Tuesday, 27 July 2010

North America's Oldest City

Travellin' light?
Mission impossible with baby Isaac!
Playpen, car seat, folding baby chair, stroller, favourite cuddly toys, clothes, diaper bag, insulated bag for baby food.... and maybe some room left for some of mummy and daddy's own clothes.

We're back from a week in Newfoundland. A week is never enough, is it? St John's claims to be the oldest city in North America. The earliest reference is to São João on a Portuguese map in 1519.

The Cabot Tower stands as a sentinel on Signal Hill, overlooking The Narrows, the entrance to St John's sheltered harbour. The main downtown street is Water Street, calling itself the oldest street in North America, bustling with shops and restaurants.

Water Street and Duckworth Street are two of the few level streets in the downtown area. The city is built on steep hilly land and walking up and down the the maze of residential streets will certainly keep your legs in good shape.

St John's houses are typically painted in bright colours... think of your favourite colour and I guarantee that there's a house painted to match!

More to come.... keep checking in!


  1. Lucky YOU! I would very much like to visit Newfoundland. :)

  2. Newfoundland is so wonderful. I’ll never forget the two weeks we spent there. I heard that if you have been to Newfoundland you will leave a part of your heart there, and I believe it.

    Thanks for the comment on my blog. Yes the cyclist wonder from Victoria came 7th overall in the Tour de France which is great for such a young rider. During the 3rd stage I thought he would win the stage. I watched several of his interviews. He shows a lot of promise and Canada should be very proud of him.

  3. LOVE all those very colorful houses....Your pictures are WONDERFUL...They give me such a feeling about this amazing city...And to think it is the oldest city in North America.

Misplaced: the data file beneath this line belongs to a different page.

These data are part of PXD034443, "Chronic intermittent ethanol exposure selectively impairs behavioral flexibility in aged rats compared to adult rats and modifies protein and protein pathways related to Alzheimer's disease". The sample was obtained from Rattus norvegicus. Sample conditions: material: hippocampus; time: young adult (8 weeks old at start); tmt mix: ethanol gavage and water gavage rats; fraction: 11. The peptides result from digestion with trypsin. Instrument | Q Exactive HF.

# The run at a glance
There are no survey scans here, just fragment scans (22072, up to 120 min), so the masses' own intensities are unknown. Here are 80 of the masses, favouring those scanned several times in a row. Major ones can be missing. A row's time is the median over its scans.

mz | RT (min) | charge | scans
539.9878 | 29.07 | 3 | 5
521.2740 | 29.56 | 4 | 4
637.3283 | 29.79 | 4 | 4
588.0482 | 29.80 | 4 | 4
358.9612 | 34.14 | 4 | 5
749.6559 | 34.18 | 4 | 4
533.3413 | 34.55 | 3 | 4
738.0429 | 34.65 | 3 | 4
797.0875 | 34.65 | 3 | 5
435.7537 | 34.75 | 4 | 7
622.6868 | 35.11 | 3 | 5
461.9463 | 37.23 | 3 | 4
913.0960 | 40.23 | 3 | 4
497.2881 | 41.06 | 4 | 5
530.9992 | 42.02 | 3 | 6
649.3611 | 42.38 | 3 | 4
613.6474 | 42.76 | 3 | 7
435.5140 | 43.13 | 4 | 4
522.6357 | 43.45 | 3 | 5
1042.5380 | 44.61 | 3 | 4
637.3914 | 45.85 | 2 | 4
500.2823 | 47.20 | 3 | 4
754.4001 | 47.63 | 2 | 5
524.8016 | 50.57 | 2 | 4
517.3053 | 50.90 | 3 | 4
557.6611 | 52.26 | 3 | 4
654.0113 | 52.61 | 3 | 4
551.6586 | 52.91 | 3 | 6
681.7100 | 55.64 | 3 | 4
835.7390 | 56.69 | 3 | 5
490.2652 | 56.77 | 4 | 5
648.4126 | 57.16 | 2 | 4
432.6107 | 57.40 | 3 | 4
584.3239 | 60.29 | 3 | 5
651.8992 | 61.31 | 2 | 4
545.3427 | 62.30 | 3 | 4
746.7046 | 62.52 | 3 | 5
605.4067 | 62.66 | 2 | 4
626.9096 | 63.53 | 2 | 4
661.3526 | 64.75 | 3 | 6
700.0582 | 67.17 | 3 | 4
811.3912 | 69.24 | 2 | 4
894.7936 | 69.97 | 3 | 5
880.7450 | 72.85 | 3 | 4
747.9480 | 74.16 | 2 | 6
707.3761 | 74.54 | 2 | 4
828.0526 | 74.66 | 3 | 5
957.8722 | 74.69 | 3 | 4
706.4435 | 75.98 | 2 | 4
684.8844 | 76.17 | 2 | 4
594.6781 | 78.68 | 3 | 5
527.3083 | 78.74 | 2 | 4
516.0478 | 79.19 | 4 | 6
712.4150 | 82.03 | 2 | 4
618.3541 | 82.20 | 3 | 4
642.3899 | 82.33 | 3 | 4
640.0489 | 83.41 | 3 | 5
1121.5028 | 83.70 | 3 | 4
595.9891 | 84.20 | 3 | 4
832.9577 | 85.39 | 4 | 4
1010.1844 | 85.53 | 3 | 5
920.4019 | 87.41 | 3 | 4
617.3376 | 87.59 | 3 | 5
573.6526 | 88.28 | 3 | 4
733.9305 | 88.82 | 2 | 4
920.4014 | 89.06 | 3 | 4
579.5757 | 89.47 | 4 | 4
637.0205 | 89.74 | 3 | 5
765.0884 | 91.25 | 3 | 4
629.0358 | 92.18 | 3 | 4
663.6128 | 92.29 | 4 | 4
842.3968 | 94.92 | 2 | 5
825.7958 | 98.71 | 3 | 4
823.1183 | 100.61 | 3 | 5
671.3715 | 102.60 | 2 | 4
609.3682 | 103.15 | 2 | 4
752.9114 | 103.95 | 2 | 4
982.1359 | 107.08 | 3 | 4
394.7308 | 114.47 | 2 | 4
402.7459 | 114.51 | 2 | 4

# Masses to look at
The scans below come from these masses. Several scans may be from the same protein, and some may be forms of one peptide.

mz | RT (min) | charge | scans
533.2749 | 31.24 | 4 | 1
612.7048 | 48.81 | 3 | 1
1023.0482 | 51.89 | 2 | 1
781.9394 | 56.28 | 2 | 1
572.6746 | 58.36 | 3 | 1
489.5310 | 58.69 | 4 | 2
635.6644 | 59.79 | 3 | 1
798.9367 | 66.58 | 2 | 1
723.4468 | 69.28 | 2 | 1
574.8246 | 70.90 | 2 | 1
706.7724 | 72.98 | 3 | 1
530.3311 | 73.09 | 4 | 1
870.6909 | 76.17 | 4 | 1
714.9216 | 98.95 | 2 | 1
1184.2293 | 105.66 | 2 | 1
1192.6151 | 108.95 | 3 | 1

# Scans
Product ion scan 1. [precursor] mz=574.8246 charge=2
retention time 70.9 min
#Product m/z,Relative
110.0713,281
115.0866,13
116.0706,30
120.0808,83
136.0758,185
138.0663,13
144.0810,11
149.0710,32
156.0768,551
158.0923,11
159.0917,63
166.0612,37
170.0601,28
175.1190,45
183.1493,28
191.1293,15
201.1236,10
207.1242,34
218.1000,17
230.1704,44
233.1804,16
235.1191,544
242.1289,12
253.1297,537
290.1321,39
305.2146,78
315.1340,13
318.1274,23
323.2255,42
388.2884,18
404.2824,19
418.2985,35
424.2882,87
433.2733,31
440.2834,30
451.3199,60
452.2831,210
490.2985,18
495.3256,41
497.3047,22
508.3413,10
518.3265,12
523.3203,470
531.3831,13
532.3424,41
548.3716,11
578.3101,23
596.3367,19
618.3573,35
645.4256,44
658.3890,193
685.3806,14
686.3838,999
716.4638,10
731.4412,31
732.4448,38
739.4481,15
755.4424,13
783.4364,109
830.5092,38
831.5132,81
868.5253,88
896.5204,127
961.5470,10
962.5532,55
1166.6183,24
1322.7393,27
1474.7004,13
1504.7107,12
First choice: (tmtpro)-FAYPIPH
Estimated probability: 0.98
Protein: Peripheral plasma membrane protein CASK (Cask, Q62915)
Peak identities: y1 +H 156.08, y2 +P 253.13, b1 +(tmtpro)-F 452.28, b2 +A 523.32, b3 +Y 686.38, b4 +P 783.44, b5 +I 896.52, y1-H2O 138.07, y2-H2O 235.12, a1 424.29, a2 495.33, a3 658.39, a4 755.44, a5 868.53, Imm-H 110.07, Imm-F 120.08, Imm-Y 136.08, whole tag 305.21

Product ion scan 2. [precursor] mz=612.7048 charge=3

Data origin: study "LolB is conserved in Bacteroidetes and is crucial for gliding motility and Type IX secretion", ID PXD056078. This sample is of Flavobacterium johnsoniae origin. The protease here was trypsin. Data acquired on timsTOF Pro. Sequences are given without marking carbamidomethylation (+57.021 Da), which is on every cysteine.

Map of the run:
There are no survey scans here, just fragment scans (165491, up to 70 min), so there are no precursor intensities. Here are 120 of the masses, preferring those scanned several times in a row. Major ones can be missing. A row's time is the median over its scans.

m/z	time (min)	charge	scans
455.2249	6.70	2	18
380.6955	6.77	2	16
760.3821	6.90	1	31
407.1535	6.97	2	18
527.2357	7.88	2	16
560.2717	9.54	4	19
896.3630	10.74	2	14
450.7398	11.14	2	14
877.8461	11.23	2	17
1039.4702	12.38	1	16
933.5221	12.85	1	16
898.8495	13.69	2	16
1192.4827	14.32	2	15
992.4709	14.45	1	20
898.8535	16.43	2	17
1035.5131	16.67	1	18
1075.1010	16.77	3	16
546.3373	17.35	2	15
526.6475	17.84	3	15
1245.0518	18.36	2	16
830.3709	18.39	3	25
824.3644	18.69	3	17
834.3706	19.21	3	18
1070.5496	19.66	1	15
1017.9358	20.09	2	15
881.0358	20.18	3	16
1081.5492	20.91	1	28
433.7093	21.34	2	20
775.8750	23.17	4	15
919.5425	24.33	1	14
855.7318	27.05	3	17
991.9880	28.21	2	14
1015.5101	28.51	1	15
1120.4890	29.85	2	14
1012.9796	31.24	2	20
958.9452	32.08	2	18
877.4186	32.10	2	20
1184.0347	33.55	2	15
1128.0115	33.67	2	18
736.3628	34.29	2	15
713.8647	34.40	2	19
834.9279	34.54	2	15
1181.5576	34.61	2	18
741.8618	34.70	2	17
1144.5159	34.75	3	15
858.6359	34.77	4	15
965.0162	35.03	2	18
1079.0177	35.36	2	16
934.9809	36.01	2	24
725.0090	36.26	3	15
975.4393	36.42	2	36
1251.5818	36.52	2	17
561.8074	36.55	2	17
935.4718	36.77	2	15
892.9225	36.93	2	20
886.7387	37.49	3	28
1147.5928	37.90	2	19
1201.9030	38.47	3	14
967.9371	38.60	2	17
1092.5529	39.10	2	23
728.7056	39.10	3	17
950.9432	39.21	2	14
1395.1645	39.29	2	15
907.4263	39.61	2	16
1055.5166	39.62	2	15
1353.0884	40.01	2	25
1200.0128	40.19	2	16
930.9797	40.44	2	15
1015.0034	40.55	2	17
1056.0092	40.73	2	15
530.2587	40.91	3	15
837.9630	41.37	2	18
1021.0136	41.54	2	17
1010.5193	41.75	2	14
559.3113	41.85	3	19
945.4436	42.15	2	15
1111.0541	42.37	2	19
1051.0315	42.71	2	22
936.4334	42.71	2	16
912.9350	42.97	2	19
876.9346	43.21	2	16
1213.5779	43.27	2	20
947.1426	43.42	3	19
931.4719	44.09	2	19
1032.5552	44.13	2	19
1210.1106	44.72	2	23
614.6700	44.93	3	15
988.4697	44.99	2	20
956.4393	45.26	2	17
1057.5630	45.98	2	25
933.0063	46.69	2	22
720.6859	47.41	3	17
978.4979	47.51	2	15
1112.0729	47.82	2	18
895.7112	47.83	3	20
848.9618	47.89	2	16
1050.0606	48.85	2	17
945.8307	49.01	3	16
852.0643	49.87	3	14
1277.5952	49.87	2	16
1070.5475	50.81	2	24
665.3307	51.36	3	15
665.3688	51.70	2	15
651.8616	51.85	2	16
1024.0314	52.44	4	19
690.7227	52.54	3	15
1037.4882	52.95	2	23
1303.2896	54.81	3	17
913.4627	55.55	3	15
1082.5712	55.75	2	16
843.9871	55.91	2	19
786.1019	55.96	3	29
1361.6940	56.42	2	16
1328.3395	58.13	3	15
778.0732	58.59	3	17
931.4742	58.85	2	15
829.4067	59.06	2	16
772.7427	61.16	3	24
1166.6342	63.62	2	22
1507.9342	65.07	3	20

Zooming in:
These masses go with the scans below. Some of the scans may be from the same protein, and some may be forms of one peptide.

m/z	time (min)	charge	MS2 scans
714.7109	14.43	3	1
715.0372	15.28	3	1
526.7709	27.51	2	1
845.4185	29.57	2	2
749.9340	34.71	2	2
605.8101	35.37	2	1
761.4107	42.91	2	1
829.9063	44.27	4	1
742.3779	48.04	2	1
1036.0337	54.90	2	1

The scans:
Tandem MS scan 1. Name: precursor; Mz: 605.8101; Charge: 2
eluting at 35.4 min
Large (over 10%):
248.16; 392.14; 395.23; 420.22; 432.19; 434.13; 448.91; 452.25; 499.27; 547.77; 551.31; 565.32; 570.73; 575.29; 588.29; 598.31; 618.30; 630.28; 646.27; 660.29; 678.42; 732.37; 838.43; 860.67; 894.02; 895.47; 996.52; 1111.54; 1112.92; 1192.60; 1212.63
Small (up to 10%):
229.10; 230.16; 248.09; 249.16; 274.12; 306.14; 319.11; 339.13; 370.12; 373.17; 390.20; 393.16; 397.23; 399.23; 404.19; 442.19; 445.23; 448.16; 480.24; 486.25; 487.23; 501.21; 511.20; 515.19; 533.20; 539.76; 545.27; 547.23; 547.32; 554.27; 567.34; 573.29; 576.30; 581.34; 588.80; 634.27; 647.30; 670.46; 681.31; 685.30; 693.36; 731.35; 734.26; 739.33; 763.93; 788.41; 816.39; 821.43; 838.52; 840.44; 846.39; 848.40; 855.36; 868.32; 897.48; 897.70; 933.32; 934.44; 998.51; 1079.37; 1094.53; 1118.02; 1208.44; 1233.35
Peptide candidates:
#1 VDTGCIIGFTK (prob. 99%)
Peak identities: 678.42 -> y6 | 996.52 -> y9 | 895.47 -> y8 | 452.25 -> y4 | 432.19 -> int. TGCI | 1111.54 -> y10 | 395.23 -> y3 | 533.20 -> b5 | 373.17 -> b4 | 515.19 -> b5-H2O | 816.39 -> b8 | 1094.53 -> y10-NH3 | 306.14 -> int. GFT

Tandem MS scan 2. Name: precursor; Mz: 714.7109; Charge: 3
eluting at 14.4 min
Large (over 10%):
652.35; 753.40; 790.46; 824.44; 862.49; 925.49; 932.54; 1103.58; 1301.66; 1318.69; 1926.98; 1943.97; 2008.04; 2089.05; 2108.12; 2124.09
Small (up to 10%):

I can't wait to see MORE....!

    Love the picture of the luggage...lol!

  4. You DO travel light but yes, with the babies, there will be a lot of extras.

    Newfoundland looks beautiful. I should take a trip up to Canada one of these days.

    And yes, Bangor Daily Photo is back, at least on a semi-regular basis.

  5. Hallo other Fennie! Thanks for dropping by my blog. Only visitied the airport at St Johns, where everyone was very friendly. Been enjoying some of your previous posts.
    Love all those coloured houses. Reminds me of the South Wales Valleys where strings of terraces cling to the hillside in just that fashion.

  6. I love the houses in Newfoundland so colourful.

    Glad you have a great time.


  7. He he, that luggage is just funny! The joys of travelling with children.

  8. Love the colours! And tell me about travelling with children!

  9. I like the brightly colored houses alright, but the steep angles on those streets!! It hurts my knees just LOOKING at the steep angles!

    Traveling light is definitely the way to go, especially if you're walking.

  10. Wow that's a ton of luggage! I have heard a lot about Newfoundland from a Canadian friend. Btw, beautiful photos!

  11. Hi, what a way to make me homesick ... My home was on Barnes Road near Rawlins Cross ... you would have taken these pictures very near there. Where these taken on Victoria Street? My husband's moms birth house was actually on Victoria Street as well. The most amazing thing to do (other than summer)is to see Handel's Messiah at the Basilica during Christmas. Both of us still have brothers and sisters there.
    Absolutely great photos! Did you happen to get to the Nfld Weavery?
    and I truly hope that you had a great trip!
    Best wishes,
    PS Thanks so very much for your comments ... I like this thing of watercolour on muslin.

  12. St Johns is without doubt a very charming town, which in many ways reminds me of small towns in northern Europe.
    Your photos is eminent - really a pleasure to look upon. The colourful houses in this climate and nature are just fascinating.

    But the oldest town in North America? St. Johns?
    Then they are more than 1500 years too late (Mesoamerica). Unless limited to post colombian and European settlements.
    With other words: The oldest "European" Town in North America.

    btw. Thanks for all your nice comments. I really appreciate.


    btw. Regarding old North American Towns:
    Just look at the Photos, and you will have a clue

  13. Amazing colors of the homes. I love the brightness of them.
    Newfoundland sounds fascinating.

  14. I'm so glad you've taken me on this visual holiday because I have a feeling I may never make it up to St. John's in Newfoundland. Though I never thought I'd find mysel in PEI or New Brunswick, so I should never say never!

  15. I love the colours. I've been to Newfounland but not past Cornerbrook. I remember the houses in Port aux Basque painted this way too. It's so cheery. Welcome back. :)

  16. I have actually been to St. John's, Sham, but I really don't remember it. What a shame. To go back would be like seeing it for the first time. You've just whetted my appetite!

  17. Wow! Those houses are absolutely gorgeous! Old places, but lovingly kept up - that's the best!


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